Minnesota pushes back against allowing ISPs to sell their users’ data

As we’ve been telling you, the US Congress (or more precisely, these specific members of the House of Representatives and US Senate) recently voted to kill the FCC’s new ISP privacy rules before they took effect.

If, as expected, President Trump signs their bill, massive internet service providers like Verizon and Comcast will get more leeway in profiting from data they collect about you and your browsing habits – some of it potentially downright creepy. (“Exhibit A” might be Verizon’s AppFlash.)

But the US is more than its federal government: it’s 50 states, too. And there are rumblings of rebellion in the hinterland, starting with those allegedly nice and above-average revolutionaries in Minnesota. It’s not a done deal yet, but Minnesota’s legislators seem to be moving towards tightening the state’s ISP privacy rules, no matter what Trump and the Republican US Congress do.

According to the Twin Cities Pioneer-Press, Minnesota’s state senate has voted to “bar internet service providers from selling their users’ personal data without express written consent”.

To earn quick approval by the state senate, the bill needed to escape the conventional committee process. One Republican, Senator Warren Limmer of Maple Grove, broke with the rest of his party to make that possible. Calling the amendment urgent, he said:

We should be outraged at the invasion that’s being allowed on our most intimate means of communication.

Like the US Congress, Minnesota’s legislature has two houses who must both agree on a bill to send it to the executive for signature. (If you need a refresher on any of this, there’s always the famous Schoolhouse Rock video.) Minnesota’s other house has already voted for a similar measure in a different bill, so some reconciling still must happen before the bill goes to Democratic governor Mark Dayton.

If it becomes law, Minnesota’s provision would prevent telecoms or ISPs that have…

…entered into a franchise agreement, right-of-way agreement, or other contract with the state of Minnesota or a political subdivision, or that uses facilities that are subject to such agreements, even if it is not a party to the agreement, [from collecting] personal information from a customer resulting from the customer’s use of [their services] without express written approval from the customer.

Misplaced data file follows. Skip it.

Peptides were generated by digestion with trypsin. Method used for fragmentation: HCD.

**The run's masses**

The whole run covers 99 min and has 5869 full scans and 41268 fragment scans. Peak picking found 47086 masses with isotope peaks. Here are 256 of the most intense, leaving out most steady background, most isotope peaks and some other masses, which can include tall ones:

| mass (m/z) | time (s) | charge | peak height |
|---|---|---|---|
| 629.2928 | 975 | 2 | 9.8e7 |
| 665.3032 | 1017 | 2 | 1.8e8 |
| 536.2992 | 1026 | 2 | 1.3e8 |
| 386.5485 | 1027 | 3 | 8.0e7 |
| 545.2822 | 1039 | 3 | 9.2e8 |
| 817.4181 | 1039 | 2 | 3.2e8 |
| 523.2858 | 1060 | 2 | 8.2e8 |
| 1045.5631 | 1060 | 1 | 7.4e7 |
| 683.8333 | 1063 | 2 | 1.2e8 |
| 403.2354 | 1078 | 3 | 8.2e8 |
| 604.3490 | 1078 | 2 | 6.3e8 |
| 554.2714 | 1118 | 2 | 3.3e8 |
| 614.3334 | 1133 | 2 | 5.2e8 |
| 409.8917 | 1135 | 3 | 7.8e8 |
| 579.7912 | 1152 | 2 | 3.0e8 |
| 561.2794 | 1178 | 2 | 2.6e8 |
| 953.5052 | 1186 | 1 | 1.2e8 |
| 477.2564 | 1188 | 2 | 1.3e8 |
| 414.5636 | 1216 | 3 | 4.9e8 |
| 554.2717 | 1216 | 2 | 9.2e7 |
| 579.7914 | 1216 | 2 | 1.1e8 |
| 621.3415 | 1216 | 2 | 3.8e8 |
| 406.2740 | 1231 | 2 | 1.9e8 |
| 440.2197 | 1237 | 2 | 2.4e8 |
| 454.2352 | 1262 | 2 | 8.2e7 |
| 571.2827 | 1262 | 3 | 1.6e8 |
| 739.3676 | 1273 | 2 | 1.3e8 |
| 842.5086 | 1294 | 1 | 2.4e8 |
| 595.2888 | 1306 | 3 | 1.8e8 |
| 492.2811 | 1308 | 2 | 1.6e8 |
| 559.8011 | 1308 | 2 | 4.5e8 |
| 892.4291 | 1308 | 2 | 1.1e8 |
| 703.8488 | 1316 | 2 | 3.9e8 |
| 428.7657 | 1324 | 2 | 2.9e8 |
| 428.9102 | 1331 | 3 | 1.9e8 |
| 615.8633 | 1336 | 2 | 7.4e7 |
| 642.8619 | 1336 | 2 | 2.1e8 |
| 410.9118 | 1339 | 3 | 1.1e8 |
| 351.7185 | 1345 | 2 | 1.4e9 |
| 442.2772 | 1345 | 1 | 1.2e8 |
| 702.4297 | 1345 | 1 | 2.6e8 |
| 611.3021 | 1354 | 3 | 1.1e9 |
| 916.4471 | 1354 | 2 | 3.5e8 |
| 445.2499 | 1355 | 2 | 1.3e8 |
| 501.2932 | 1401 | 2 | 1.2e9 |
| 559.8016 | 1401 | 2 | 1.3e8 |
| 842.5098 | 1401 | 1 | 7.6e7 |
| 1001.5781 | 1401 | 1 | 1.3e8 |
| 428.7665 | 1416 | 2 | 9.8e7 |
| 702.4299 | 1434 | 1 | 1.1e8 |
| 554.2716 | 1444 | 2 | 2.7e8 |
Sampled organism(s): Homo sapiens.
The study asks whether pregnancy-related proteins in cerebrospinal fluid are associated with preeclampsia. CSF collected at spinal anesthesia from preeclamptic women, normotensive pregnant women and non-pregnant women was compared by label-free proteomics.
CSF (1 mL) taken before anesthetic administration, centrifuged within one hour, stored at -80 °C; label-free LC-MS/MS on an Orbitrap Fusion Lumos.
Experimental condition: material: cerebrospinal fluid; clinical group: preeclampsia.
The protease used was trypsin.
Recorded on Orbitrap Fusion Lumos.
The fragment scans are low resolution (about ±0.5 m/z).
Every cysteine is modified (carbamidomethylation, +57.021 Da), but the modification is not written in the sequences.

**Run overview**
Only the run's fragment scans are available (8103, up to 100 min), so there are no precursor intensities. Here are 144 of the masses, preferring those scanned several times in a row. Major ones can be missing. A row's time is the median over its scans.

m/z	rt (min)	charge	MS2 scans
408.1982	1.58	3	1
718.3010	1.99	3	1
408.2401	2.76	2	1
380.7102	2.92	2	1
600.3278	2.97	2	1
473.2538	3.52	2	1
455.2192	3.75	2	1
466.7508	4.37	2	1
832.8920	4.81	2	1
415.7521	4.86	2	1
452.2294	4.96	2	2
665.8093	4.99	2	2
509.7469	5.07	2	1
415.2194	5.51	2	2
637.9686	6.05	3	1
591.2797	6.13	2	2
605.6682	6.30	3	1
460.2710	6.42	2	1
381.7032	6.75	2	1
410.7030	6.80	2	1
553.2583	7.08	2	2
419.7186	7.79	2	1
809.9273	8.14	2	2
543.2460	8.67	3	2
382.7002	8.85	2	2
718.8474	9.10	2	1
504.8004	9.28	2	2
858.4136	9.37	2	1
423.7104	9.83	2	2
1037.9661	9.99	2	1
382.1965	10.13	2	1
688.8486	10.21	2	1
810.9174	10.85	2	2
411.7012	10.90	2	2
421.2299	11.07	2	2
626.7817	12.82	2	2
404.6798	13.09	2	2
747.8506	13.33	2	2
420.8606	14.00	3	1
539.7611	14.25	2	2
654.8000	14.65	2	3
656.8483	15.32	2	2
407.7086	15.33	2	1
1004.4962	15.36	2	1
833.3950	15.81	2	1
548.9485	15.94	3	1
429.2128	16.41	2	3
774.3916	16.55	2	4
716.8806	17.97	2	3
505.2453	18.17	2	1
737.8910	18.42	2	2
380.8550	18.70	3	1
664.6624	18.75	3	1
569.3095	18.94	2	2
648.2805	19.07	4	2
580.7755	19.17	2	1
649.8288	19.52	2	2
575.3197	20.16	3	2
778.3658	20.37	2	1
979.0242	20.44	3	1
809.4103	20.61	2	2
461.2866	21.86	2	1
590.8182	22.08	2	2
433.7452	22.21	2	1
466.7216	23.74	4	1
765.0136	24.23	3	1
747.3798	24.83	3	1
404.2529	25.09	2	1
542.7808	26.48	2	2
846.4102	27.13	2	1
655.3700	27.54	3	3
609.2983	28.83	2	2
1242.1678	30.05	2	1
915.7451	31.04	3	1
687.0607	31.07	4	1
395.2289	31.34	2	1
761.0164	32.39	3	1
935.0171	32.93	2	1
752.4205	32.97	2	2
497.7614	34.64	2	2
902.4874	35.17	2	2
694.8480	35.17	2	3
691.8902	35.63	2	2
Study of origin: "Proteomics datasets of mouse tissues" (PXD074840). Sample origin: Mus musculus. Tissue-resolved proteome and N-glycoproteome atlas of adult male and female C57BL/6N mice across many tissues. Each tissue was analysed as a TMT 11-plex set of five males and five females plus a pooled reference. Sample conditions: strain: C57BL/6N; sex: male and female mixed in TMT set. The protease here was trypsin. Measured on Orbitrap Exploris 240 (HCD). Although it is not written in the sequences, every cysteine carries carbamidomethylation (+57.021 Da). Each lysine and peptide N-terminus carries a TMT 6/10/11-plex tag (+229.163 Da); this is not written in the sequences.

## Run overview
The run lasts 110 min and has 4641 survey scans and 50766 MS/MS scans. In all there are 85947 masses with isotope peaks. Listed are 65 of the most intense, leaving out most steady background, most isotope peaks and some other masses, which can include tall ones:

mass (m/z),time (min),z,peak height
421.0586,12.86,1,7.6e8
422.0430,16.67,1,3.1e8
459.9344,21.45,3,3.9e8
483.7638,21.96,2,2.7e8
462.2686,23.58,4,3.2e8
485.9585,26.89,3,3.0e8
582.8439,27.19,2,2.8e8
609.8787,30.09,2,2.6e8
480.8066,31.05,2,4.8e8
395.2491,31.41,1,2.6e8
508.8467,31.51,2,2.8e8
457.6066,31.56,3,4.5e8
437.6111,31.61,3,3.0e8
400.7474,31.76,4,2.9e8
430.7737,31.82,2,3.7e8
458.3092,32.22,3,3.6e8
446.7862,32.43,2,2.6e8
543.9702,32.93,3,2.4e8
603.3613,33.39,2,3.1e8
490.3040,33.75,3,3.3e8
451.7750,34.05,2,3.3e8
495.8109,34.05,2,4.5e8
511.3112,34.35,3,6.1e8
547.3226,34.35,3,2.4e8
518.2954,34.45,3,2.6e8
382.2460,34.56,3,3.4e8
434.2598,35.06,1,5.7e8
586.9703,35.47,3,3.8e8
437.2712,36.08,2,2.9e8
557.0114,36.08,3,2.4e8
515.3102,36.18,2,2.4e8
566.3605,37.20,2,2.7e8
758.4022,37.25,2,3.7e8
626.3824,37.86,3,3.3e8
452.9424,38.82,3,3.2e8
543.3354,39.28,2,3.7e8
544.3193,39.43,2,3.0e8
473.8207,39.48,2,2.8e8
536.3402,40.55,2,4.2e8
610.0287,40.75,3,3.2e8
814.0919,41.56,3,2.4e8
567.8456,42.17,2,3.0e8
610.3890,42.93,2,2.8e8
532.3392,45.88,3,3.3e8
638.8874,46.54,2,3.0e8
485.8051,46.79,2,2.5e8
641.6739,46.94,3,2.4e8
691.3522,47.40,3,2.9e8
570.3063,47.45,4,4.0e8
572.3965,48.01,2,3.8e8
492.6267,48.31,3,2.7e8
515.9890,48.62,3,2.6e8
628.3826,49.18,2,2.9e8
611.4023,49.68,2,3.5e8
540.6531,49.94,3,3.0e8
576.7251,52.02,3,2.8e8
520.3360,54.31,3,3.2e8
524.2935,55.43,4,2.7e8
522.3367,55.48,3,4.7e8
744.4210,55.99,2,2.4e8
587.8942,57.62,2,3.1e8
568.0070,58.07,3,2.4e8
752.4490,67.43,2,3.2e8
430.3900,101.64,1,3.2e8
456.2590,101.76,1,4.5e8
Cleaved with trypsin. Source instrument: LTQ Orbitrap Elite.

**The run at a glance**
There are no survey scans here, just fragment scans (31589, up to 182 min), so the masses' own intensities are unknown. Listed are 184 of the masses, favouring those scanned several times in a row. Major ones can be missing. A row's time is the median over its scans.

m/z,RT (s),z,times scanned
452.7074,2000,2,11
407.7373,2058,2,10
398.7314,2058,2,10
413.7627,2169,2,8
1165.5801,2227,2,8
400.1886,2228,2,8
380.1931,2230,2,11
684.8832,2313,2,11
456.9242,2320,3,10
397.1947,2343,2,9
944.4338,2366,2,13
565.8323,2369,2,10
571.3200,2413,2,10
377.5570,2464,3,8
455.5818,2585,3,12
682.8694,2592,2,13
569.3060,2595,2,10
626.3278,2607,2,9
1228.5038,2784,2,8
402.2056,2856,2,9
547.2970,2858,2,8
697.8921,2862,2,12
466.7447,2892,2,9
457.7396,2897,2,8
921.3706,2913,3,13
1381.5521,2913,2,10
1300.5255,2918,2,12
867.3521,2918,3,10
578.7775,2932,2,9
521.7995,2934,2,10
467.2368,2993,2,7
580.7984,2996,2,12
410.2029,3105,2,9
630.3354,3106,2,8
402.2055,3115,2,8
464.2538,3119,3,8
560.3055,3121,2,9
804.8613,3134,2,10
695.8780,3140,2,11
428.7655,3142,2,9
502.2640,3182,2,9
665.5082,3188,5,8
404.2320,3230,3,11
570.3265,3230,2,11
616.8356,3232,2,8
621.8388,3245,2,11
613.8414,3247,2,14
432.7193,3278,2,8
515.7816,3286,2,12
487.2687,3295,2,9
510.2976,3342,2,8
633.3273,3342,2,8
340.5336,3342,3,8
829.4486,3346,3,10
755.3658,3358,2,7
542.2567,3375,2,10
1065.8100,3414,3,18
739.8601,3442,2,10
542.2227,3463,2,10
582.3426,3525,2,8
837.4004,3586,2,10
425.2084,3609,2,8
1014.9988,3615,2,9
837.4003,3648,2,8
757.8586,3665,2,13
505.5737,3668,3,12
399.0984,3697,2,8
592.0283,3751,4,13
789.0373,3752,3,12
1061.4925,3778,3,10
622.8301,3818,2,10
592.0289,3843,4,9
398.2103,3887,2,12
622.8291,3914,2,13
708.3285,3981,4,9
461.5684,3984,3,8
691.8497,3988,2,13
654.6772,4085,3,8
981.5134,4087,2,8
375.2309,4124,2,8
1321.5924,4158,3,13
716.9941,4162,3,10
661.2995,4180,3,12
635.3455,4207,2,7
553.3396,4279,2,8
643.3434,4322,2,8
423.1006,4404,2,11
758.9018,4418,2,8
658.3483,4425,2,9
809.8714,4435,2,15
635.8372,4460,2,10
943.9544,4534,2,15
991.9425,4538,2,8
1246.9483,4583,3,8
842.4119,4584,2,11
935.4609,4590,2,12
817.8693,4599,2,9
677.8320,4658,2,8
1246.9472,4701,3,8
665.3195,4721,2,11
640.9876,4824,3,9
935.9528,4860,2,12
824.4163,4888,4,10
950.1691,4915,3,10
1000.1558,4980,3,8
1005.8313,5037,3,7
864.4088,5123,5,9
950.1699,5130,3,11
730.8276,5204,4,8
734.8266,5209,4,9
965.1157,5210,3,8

The provision would also prohibit ISPs from refusing to provide services to customers who won’t allow data collection.

As DSL Reports’ Karl Bode writes:

Granted the rules don’t go nearly as far as the FCC rules would have… The rules also don’t address ISPs looking to charge users more money to opt out of data collection, which the FCC’s rules were supposed to tackle on a ‘case by case basis’.

But, hey, if you’re concerned about ISP privacy, it’s a solid start.

And it might not be the end. As the New York Times reported last week, the Illinois state legislature is considering a raft of privacy-related bills, including a European-style “right to know” bill that would…

…let consumers find out what information about them is collected by companies like Google and Facebook, and what kinds of businesses they share it with… [and bills that would] regulate when consumers’ locations can be tracked by smartphone applications… [and] limit the use of microphones in internet-connected devices like mobile phones, smart TVs and personal assistants like Amazon’s Echo.

The Times quotes ACLU lawyer Chad Marlow as noting that online privacy offers an unusual opportunity for local coalitions between “progressive Democrats and libertarian-minded Republicans, who see privacy as a bedrock principle”.

IANAL (I am MOST ASSUREDLY not a lawyer), but it’s worth noting that the federal government has sometimes been able to override state laws related to the FCC’s jurisdiction. For example, a key court allowed the FCC to override state regulation of VoIP (in the self-same Minnesota). The Obama era FCC also overrode state laws preventing cities from building their own municipal broadband networks to compete with private ISPs.

Those cases each have their own patterns of fact and law, so those outcomes don’t presage a similar result here. They’re just a helpful reminder that huge ISPs didn’t get that way without plenty of lawyers.